Gilbey on Film: non-human stars

The talking animals in cinema worth hearing.

Dr Dolittle could talk to the animals. This much we know. But what about those beasts in cinema who want to express complex thoughts and emotions, or converse with someone higher up the actors' food-chain than Rex Harrison (or, heaven forbid, Eddie Murphy)?

One such example can be found in Beginners, which I will be reviewing in this Thursday's issue of the NS. In this movie by Mike Mills, a Jack Russell terrier communicates telepathically with its owner (Ewan McGregor), and the non-human side of the exchange is made accessible to the audience via subtitles. It's worth noting that Mills is the partner of the artist and filmmaker Miranda July, whose own latest movie, The Future (which opens in the UK in November) is narrated by a cat called Paw Paw. Mills admitted to me recently that he likes animals more than humans, but perhaps that's simply what happens when you've been in the film industry too long.

You can hear Mills and his cast discussing the honour of working with Cosmo the dog here. And here is a brief run-down of other notable talking animals in cinema. Animation and children's films are excluded -- well, almost.

1.The rancid fox in Lars von Trier's Antichrist proves with its menacing delivery of just two words ("Chaos reigns!") that there are no small parts, only small actors.
2.Harvey the hell-hound in Spike Lee's Summer of Sam commands the "Son of Sam" serial killer to continue his bloodthirsty spree. The voice is provided by Lee regular John Turturro.
3. The pig-man hybrid in Lindsay Anderson's O Lucky Man! ranks among the most disturbing sights in all cinema (watch the whole clip, with the creature unveiled around 2:21). Trivia nerds will already know that he is played by Jeremy Bulloch, who later donned the costume of intergalactic bounty hunter Boba Fett in The Empire Strikes Back and Return of the Jedi.
4.A small variety of non-human speaking parts in Garth Jennings's film of The Hitchhiker's Guide to the Galaxy, but my pick would be the stoical whale played by Bill Bailey.
5.Like Cosmo in Beginners, the cat in Doug Liman's underrated portmanteau comedy Go converses telepathically with its human co-star -- in this case, a young supermarket clerk who has just taken Ecstasy.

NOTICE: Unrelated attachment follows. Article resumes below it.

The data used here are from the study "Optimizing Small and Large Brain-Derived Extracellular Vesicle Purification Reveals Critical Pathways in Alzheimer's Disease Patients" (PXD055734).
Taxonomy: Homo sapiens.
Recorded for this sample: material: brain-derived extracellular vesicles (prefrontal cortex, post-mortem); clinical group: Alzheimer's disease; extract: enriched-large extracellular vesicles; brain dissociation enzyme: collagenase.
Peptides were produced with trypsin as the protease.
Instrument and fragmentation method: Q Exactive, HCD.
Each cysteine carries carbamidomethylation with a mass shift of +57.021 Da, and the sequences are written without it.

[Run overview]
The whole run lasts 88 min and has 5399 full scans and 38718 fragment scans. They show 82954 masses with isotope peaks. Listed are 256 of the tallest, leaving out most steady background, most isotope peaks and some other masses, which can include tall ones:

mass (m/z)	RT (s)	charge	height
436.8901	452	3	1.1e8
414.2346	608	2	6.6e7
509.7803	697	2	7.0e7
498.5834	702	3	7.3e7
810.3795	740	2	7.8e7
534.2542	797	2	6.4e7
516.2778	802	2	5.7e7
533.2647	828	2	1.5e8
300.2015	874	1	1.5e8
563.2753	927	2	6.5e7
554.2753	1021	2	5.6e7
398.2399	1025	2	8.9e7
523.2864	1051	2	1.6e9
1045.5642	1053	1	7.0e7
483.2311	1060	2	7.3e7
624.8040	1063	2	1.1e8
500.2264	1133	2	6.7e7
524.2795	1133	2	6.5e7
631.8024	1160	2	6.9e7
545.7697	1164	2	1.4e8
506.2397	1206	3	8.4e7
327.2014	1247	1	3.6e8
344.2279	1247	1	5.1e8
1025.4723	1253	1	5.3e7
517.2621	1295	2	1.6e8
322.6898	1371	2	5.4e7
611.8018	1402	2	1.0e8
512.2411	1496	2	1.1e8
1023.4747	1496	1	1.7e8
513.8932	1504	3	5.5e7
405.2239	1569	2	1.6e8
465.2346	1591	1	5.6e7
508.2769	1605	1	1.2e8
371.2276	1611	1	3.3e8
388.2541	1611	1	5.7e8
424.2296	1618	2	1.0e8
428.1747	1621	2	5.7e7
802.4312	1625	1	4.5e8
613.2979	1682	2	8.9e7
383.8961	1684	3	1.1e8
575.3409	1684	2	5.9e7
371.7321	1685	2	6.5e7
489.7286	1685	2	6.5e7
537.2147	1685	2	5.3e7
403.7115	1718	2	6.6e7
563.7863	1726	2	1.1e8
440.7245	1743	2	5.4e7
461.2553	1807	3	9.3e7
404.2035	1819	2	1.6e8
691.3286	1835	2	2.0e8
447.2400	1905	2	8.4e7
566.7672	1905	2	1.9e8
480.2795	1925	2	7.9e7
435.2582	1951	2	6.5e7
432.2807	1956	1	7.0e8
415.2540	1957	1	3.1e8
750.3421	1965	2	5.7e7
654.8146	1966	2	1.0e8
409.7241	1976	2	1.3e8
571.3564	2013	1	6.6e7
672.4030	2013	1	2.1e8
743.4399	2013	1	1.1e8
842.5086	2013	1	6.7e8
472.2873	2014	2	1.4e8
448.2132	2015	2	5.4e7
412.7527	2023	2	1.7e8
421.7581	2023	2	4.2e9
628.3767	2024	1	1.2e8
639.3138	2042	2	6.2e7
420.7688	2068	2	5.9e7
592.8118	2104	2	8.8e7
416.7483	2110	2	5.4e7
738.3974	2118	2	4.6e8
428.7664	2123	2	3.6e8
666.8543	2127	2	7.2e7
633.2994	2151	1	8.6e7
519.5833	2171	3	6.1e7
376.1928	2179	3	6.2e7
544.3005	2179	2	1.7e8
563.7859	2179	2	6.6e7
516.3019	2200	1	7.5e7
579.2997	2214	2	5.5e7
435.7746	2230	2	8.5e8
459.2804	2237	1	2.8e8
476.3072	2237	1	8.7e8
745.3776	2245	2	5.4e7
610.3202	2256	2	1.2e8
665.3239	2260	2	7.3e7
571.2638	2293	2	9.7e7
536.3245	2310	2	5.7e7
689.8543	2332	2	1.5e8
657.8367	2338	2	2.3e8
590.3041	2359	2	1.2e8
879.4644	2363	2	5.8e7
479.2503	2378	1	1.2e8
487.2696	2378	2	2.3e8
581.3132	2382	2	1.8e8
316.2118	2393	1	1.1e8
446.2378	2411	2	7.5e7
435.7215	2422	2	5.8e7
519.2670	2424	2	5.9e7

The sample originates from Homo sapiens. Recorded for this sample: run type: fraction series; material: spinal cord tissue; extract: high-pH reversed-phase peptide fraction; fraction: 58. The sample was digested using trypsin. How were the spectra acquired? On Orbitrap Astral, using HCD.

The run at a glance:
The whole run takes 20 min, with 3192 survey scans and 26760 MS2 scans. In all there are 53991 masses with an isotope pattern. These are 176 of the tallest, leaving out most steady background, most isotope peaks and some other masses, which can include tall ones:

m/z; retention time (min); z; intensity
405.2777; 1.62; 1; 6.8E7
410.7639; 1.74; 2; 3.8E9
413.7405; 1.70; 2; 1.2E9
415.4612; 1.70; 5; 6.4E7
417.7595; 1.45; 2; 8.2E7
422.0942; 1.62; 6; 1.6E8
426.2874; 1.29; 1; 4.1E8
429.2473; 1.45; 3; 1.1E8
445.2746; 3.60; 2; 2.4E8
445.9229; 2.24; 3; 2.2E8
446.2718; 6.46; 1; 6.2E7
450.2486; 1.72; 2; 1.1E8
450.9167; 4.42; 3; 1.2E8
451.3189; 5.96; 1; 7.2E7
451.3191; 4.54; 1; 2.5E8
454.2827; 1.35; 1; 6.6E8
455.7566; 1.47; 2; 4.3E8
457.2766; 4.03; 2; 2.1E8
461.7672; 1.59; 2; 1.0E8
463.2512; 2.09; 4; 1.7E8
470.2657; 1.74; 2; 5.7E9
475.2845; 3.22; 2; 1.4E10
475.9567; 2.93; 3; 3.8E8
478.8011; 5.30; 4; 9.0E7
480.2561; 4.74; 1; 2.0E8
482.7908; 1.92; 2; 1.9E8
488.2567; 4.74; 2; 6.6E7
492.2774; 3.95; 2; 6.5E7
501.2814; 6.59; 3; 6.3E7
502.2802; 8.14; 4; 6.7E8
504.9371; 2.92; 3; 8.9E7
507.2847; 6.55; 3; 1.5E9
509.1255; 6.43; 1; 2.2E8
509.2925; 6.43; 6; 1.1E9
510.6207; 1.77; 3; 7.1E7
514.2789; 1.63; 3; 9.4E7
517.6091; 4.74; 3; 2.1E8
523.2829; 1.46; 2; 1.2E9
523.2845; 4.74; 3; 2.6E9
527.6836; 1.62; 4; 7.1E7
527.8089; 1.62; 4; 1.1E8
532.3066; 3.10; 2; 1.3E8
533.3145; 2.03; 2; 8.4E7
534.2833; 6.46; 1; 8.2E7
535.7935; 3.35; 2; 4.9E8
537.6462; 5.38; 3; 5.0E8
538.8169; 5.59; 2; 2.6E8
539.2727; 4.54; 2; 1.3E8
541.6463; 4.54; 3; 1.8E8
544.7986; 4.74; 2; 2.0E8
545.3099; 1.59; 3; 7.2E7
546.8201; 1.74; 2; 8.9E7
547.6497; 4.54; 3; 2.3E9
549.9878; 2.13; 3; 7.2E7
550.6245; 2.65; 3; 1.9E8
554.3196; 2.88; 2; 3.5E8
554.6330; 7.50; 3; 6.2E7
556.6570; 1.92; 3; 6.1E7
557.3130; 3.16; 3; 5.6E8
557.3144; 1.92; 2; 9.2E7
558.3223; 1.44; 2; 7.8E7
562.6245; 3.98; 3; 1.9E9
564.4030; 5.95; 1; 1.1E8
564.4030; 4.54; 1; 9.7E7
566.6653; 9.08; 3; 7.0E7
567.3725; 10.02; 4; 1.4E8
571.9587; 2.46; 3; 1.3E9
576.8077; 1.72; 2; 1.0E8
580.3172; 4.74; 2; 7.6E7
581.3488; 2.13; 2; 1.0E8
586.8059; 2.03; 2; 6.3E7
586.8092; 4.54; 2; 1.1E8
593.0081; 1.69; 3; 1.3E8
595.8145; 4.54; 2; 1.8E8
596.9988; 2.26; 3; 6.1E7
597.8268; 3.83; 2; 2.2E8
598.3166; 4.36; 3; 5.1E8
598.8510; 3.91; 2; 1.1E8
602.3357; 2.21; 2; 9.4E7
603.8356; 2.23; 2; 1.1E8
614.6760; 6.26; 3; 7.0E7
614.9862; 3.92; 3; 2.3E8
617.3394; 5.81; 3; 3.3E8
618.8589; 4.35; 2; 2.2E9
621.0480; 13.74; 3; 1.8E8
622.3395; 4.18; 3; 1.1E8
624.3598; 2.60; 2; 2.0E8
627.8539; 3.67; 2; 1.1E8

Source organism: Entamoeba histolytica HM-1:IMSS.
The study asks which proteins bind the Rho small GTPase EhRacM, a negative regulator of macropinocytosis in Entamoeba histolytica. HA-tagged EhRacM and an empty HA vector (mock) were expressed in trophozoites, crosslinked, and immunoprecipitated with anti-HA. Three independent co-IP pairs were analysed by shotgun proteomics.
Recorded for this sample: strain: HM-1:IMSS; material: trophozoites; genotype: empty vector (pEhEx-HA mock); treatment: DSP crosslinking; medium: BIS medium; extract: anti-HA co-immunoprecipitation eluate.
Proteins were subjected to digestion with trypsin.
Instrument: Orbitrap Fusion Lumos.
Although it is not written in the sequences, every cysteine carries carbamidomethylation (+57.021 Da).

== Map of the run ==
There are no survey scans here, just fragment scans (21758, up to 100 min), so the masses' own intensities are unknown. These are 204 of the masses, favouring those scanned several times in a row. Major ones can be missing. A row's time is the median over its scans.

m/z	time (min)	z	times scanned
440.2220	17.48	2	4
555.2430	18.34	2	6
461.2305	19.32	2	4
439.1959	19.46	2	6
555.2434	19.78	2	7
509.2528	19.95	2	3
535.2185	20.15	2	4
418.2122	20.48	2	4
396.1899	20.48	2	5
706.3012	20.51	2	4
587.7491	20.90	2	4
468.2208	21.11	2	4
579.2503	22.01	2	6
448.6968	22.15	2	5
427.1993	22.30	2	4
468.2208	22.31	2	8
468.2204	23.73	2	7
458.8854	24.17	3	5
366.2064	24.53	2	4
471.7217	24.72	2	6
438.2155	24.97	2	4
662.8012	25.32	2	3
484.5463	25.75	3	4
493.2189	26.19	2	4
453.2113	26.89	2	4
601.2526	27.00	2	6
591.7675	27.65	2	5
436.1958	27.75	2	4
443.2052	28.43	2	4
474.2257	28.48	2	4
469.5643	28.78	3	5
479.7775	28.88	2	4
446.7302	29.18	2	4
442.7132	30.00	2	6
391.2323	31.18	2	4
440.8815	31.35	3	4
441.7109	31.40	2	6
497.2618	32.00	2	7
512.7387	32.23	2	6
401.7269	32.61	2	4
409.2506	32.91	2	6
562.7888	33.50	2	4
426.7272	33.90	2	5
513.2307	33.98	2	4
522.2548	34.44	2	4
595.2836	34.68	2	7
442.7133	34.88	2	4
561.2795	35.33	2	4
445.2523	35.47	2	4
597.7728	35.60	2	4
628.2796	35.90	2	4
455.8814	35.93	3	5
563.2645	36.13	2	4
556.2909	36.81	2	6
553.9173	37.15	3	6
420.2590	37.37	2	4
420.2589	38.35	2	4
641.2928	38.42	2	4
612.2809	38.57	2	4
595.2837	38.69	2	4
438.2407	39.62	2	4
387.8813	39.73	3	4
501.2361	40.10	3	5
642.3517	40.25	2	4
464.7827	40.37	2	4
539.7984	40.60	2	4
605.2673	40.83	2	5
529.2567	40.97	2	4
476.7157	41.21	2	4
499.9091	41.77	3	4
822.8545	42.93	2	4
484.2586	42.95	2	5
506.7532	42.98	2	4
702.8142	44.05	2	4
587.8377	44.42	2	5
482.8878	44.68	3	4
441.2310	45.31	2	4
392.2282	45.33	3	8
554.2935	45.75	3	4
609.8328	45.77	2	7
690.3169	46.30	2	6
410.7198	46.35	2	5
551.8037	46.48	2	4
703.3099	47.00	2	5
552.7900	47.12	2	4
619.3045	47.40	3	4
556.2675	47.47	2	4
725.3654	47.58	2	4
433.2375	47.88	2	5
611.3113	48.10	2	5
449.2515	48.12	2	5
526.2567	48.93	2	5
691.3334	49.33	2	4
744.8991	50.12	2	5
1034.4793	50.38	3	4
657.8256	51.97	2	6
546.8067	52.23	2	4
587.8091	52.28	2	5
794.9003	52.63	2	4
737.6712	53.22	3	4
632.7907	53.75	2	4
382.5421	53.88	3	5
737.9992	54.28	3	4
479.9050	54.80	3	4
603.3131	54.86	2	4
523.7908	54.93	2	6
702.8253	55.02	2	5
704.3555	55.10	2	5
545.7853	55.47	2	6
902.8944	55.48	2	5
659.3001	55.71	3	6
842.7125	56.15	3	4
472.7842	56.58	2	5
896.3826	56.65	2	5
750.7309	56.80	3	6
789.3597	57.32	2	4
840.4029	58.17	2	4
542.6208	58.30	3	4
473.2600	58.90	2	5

6.Okay, so I said no children's films. But this list would look plain odd without Snowbell, the withering cat squeezed out of his family's affections in Stuart Little. Listen to the incomparable Nathan Lane stealing the show as Snowbell in the 2002 sequel.

Ryan Gilbey is the New Statesman's film critic. He is also the author of It Don't Worry Me (Faber), about 1970s US cinema, and a study of Groundhog Day in the "Modern Classics" series (BFI Publishing). He was named reviewer of the year in the 2007 Press Gazette awards.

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"The Anatolian Fertility Goddess": a poem by Fiona Pitt-Kethley

Across the Golden Horn in Karakoy. . . 

Across the Golden Horn in Karakoy,
a maze of ancient, crooked, cobbled streets
contains the brothels of old Istanbul.
A vendor at the bottom of the hill
sells macho-hot green chilli sandwiches.
A cudgel-wielding policeman guards the gate.
 
One year, dressed as a man, I went inside
(women and drunks are not allowed in there).
I mingled with the mass of customers,
in shirt, grey trousers, heavy walking boots.
A thick tweed jacket flattened out my breasts.
A khaki forage cap concealed my hair.
 
The night was young, the queues at doors were short.
Far down the street a crowd of men stood round
and watched a woman dancing in a house.
Her sixty, sixty, sixty figure poured inside
a flesh-tone, skin-tight, Lycra leotard,
quivered like milk-jelly on a shaken plate.
 
I’ve seen her type before in small museums –
primeval blobs of roughly sculpted stone –
the earliest form of goddess known to man.


Fiona Pitt-Kethley is a British poet, novelist and journalist living in Spain. Her Selected Poems was published in 2008 by Salt.

This article first appeared in the 26 May 2016 issue of the New Statesman, The Brexit odd squad